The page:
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Compulsion [Import]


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Product Details

  • Actors: Orson Welles, Dean Stockwell, Diane Varsi, Bradford Dillman, E.G. Marshall
  • Directors: Richard Fleischer
  • Writers: Meyer Levin, Richard Murphy
  • Producers: Richard D. Zanuck
  • Format: Black & White, DVD-Video, NTSC, Import
  • Language: English
  • Subtitles: English, Spanish
  • Region: Region 1 (US and Canada This DVD will probably NOT be viewable in other countries. Read more about DVD formats.)
  • Aspect Ratio: 2.35:1
  • Number of discs: 1
  • MPAA Rating: NR
  • Studio: 20th Century Fox
  • Release Date: May 23 2006
  • Run Time: 103 minutes
  • Average Customer Review: 4.0 out of 5 stars  See all reviews (12 customer reviews)
  • ASIN: B000EHSVQO

Product Description

In this riveting true story about the notorious 1924 Leopold-loeb murder case, Orson Wells stars as the brillant Clarence Darrow whose history-making defense against capitol punishment saved two wealthy Chicago teenagers from a death sentence.

Customer Reviews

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Most helpful customer reviews

1 of 1 people found the following review helpful By DJ Joe Sixpack on July 21 2003
Format: VHS Tape
Dean Stockwell stars in this icky thriller, based on the infamous Leopold-Loeb murder case which shook Chicago in the 1920s. Most of the film features Stockwell and cohort Bradford Dillman, as two wealthy, sadistic criminal dilletantes bound together in a twisted dominant-submissive homoerotic pact, which leads them to kidnap and murder a young boy in their neighborhood -- all just for kicks. Dillman is compellingly grotesque as the ringleader who pushes Stockwell in violence and psychosis, and then delights in taunting the police behind their backs. This prelude is tense and gut-gripping, horrifying, in fact, but the film loses impact after they are caught and brought to trial. Orson Wells does a fine turn as the liberal lawyer who is brought in to defend them, and delivers a dazzling anti-death penalty speech, but the emotional drama of the ending is strangely muffled... Somehow, Wells's character is brought in a little too late, and there's no real interaction between him and his loathesome clients. The relevant points are made, but they don't resonate as effectively as the nauseating buildup -- Stockwell and Dillman remain unlikeable, yet their sickness and its philospohical rationalizations aren't dug into as deeply as they could have been. The confrontation of the character's gayness (and their need to disguise it before the jurors) is fascinating, though -- even though the movie was made thirty-five years after the killing took place, the filmmakers make no judgement about the homophobia involved. Anyway, as psychological thrillers go, this one's a doozy.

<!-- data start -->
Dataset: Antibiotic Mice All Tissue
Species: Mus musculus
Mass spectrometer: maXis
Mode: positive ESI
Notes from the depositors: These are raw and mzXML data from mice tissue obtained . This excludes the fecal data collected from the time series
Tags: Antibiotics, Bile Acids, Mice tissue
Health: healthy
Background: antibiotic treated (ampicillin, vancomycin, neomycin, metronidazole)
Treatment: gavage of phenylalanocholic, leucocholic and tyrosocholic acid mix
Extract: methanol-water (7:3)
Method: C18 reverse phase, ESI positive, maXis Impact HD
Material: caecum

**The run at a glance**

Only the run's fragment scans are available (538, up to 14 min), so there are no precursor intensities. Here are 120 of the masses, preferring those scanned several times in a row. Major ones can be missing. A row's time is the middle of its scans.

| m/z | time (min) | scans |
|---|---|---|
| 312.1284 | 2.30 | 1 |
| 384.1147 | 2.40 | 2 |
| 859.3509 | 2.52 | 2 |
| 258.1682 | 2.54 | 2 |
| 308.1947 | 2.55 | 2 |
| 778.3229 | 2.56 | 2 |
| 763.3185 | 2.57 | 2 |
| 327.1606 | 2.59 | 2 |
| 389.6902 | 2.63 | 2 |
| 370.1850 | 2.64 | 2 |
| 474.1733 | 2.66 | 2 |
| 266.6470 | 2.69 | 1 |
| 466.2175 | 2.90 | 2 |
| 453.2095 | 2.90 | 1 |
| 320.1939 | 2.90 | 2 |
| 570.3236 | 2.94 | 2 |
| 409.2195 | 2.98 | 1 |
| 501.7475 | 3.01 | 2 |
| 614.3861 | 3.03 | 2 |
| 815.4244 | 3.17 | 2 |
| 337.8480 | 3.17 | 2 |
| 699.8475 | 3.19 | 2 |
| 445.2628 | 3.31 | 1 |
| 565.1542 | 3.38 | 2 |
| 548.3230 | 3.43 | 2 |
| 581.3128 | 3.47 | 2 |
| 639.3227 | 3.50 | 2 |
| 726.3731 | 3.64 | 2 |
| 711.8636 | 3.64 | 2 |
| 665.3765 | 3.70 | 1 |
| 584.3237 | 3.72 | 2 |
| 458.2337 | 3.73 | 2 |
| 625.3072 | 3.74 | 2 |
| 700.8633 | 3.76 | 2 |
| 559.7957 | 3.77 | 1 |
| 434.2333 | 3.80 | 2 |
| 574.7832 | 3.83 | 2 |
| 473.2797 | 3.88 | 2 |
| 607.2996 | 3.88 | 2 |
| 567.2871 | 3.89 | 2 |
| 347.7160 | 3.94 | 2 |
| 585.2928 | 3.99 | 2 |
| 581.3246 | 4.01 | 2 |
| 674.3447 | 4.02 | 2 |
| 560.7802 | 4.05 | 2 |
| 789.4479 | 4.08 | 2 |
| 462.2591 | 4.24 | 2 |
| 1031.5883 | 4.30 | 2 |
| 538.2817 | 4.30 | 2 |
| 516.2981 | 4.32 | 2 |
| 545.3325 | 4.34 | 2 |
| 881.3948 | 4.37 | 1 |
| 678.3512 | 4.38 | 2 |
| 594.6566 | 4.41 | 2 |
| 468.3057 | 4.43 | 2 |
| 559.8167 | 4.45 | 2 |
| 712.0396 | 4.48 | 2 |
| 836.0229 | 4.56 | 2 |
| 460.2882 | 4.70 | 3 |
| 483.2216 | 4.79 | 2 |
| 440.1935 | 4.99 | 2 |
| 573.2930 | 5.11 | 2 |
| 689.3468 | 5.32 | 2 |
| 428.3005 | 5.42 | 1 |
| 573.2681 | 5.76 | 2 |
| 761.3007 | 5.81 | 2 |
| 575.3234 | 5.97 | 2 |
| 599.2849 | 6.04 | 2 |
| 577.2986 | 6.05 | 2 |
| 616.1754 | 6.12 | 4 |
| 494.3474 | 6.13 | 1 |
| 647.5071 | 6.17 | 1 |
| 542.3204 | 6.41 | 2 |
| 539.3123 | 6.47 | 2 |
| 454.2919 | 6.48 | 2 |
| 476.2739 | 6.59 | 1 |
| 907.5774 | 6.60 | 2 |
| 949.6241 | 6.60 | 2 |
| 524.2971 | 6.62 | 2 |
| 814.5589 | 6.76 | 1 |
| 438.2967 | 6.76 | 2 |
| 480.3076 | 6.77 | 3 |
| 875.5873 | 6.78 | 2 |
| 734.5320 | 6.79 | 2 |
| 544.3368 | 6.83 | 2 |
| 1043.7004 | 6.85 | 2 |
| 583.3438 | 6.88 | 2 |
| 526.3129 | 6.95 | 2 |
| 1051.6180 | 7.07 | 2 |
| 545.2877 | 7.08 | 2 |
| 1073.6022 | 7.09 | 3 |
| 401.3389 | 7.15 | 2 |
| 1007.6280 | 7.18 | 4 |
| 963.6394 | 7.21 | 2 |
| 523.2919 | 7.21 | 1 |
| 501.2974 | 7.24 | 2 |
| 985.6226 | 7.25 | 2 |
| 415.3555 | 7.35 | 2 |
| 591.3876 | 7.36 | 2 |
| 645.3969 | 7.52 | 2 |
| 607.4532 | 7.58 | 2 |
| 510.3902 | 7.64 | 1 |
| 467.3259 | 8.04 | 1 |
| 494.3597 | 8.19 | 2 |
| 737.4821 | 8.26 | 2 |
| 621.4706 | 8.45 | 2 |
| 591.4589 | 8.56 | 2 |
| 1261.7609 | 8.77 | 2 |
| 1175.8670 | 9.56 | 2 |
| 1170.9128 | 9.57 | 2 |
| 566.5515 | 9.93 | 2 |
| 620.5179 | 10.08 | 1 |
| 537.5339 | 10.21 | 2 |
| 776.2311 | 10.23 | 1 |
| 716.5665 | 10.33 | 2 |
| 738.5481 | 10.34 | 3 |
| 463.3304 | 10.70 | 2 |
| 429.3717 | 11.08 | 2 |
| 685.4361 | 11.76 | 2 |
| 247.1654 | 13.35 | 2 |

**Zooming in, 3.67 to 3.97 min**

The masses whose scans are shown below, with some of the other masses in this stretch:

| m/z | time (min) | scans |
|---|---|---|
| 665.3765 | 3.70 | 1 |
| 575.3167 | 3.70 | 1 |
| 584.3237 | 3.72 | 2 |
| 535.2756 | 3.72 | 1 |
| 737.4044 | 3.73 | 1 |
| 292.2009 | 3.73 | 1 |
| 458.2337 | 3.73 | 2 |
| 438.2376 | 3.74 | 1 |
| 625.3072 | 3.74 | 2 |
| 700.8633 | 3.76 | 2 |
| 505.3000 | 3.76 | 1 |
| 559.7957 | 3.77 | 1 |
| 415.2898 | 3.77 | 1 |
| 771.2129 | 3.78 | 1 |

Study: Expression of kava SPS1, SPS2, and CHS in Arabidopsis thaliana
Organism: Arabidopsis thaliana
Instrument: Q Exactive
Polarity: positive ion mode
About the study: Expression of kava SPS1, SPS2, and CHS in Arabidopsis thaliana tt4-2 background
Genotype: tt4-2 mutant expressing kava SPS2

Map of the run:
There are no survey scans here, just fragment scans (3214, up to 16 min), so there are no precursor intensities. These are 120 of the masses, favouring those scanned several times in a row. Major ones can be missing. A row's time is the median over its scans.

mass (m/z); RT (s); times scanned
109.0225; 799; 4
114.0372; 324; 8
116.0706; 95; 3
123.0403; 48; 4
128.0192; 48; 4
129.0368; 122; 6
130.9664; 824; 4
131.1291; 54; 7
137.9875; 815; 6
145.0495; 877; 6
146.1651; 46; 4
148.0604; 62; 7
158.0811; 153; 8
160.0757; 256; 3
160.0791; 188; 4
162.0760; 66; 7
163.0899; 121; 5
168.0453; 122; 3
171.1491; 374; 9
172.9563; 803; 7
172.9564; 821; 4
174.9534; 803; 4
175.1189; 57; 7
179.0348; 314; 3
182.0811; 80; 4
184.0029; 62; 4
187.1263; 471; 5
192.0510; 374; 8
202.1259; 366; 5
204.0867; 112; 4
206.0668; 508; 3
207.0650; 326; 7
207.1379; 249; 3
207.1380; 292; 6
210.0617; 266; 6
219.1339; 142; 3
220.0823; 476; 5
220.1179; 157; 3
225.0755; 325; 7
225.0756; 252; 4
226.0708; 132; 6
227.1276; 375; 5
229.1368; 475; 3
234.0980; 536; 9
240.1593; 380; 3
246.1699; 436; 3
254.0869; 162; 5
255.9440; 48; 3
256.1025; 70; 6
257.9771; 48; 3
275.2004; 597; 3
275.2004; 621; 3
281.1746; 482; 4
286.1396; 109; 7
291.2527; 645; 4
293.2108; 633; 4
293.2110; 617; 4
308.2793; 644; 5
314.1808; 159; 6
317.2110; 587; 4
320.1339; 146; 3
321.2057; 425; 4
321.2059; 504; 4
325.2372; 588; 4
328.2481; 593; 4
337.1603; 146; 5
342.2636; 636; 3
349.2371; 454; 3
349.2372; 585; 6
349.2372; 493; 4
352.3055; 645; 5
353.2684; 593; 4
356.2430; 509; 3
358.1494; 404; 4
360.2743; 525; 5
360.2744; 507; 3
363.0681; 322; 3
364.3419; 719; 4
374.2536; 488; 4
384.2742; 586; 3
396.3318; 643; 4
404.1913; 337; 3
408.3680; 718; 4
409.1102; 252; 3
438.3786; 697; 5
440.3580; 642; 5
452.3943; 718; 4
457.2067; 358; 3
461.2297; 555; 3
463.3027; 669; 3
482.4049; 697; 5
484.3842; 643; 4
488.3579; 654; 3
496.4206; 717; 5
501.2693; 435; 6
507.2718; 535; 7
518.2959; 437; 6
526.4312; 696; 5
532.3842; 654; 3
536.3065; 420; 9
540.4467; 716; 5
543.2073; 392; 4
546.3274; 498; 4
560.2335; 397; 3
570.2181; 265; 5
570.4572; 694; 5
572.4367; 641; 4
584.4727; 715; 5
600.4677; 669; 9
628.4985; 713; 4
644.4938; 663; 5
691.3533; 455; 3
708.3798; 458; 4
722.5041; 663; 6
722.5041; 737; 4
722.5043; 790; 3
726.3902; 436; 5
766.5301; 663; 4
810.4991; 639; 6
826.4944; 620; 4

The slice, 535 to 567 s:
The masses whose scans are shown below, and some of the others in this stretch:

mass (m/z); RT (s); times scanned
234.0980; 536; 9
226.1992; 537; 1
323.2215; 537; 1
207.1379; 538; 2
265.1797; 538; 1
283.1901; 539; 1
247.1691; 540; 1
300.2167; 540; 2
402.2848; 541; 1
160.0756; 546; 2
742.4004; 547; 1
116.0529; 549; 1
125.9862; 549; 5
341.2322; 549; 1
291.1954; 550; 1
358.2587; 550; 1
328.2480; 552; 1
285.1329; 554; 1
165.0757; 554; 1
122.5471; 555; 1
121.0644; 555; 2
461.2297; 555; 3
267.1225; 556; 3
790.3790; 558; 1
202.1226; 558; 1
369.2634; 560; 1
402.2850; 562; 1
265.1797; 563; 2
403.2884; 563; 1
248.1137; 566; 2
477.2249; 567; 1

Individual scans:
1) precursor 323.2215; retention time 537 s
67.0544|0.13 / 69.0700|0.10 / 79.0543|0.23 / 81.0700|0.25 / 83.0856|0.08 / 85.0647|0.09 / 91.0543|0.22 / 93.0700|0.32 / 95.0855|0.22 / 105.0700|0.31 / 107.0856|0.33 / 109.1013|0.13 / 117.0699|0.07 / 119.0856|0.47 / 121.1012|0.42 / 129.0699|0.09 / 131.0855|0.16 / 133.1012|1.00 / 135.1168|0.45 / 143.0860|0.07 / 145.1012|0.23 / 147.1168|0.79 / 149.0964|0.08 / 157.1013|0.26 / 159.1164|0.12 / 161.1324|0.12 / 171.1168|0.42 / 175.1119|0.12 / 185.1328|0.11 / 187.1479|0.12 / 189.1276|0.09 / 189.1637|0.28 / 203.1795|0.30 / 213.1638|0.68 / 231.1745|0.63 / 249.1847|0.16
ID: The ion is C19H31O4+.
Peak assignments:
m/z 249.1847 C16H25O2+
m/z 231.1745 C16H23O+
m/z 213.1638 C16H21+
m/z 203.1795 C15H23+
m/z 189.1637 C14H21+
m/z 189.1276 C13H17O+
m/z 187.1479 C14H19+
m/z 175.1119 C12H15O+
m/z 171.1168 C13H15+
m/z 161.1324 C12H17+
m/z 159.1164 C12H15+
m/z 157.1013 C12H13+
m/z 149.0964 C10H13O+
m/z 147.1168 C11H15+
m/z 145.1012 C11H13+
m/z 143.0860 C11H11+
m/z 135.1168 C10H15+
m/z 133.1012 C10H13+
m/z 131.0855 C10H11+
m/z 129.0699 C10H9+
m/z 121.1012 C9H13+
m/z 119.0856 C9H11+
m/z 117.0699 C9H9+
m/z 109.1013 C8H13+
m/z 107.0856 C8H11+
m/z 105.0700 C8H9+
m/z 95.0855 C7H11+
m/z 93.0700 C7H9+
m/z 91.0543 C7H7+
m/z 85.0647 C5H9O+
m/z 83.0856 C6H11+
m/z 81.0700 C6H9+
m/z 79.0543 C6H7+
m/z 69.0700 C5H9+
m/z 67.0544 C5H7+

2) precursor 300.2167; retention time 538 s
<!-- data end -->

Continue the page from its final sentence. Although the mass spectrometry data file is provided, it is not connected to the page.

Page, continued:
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1 of 1 people found the following review helpful By A Customer on July 13 2000
Format: VHS Tape
The defense attorney Clarence Darrow (played with astonishing skill by the brilliant Orson Welles, who is today considered one of this country's finest actors ever) delivers in the last half of this movie one of the finest soliloquies Hollywood has ever offered us, equal to and probably surpassing England's Laurence Olivier in his critically praised "Hamlet" interpretation. The soliloquy by Welles is in itself worth the price of this video.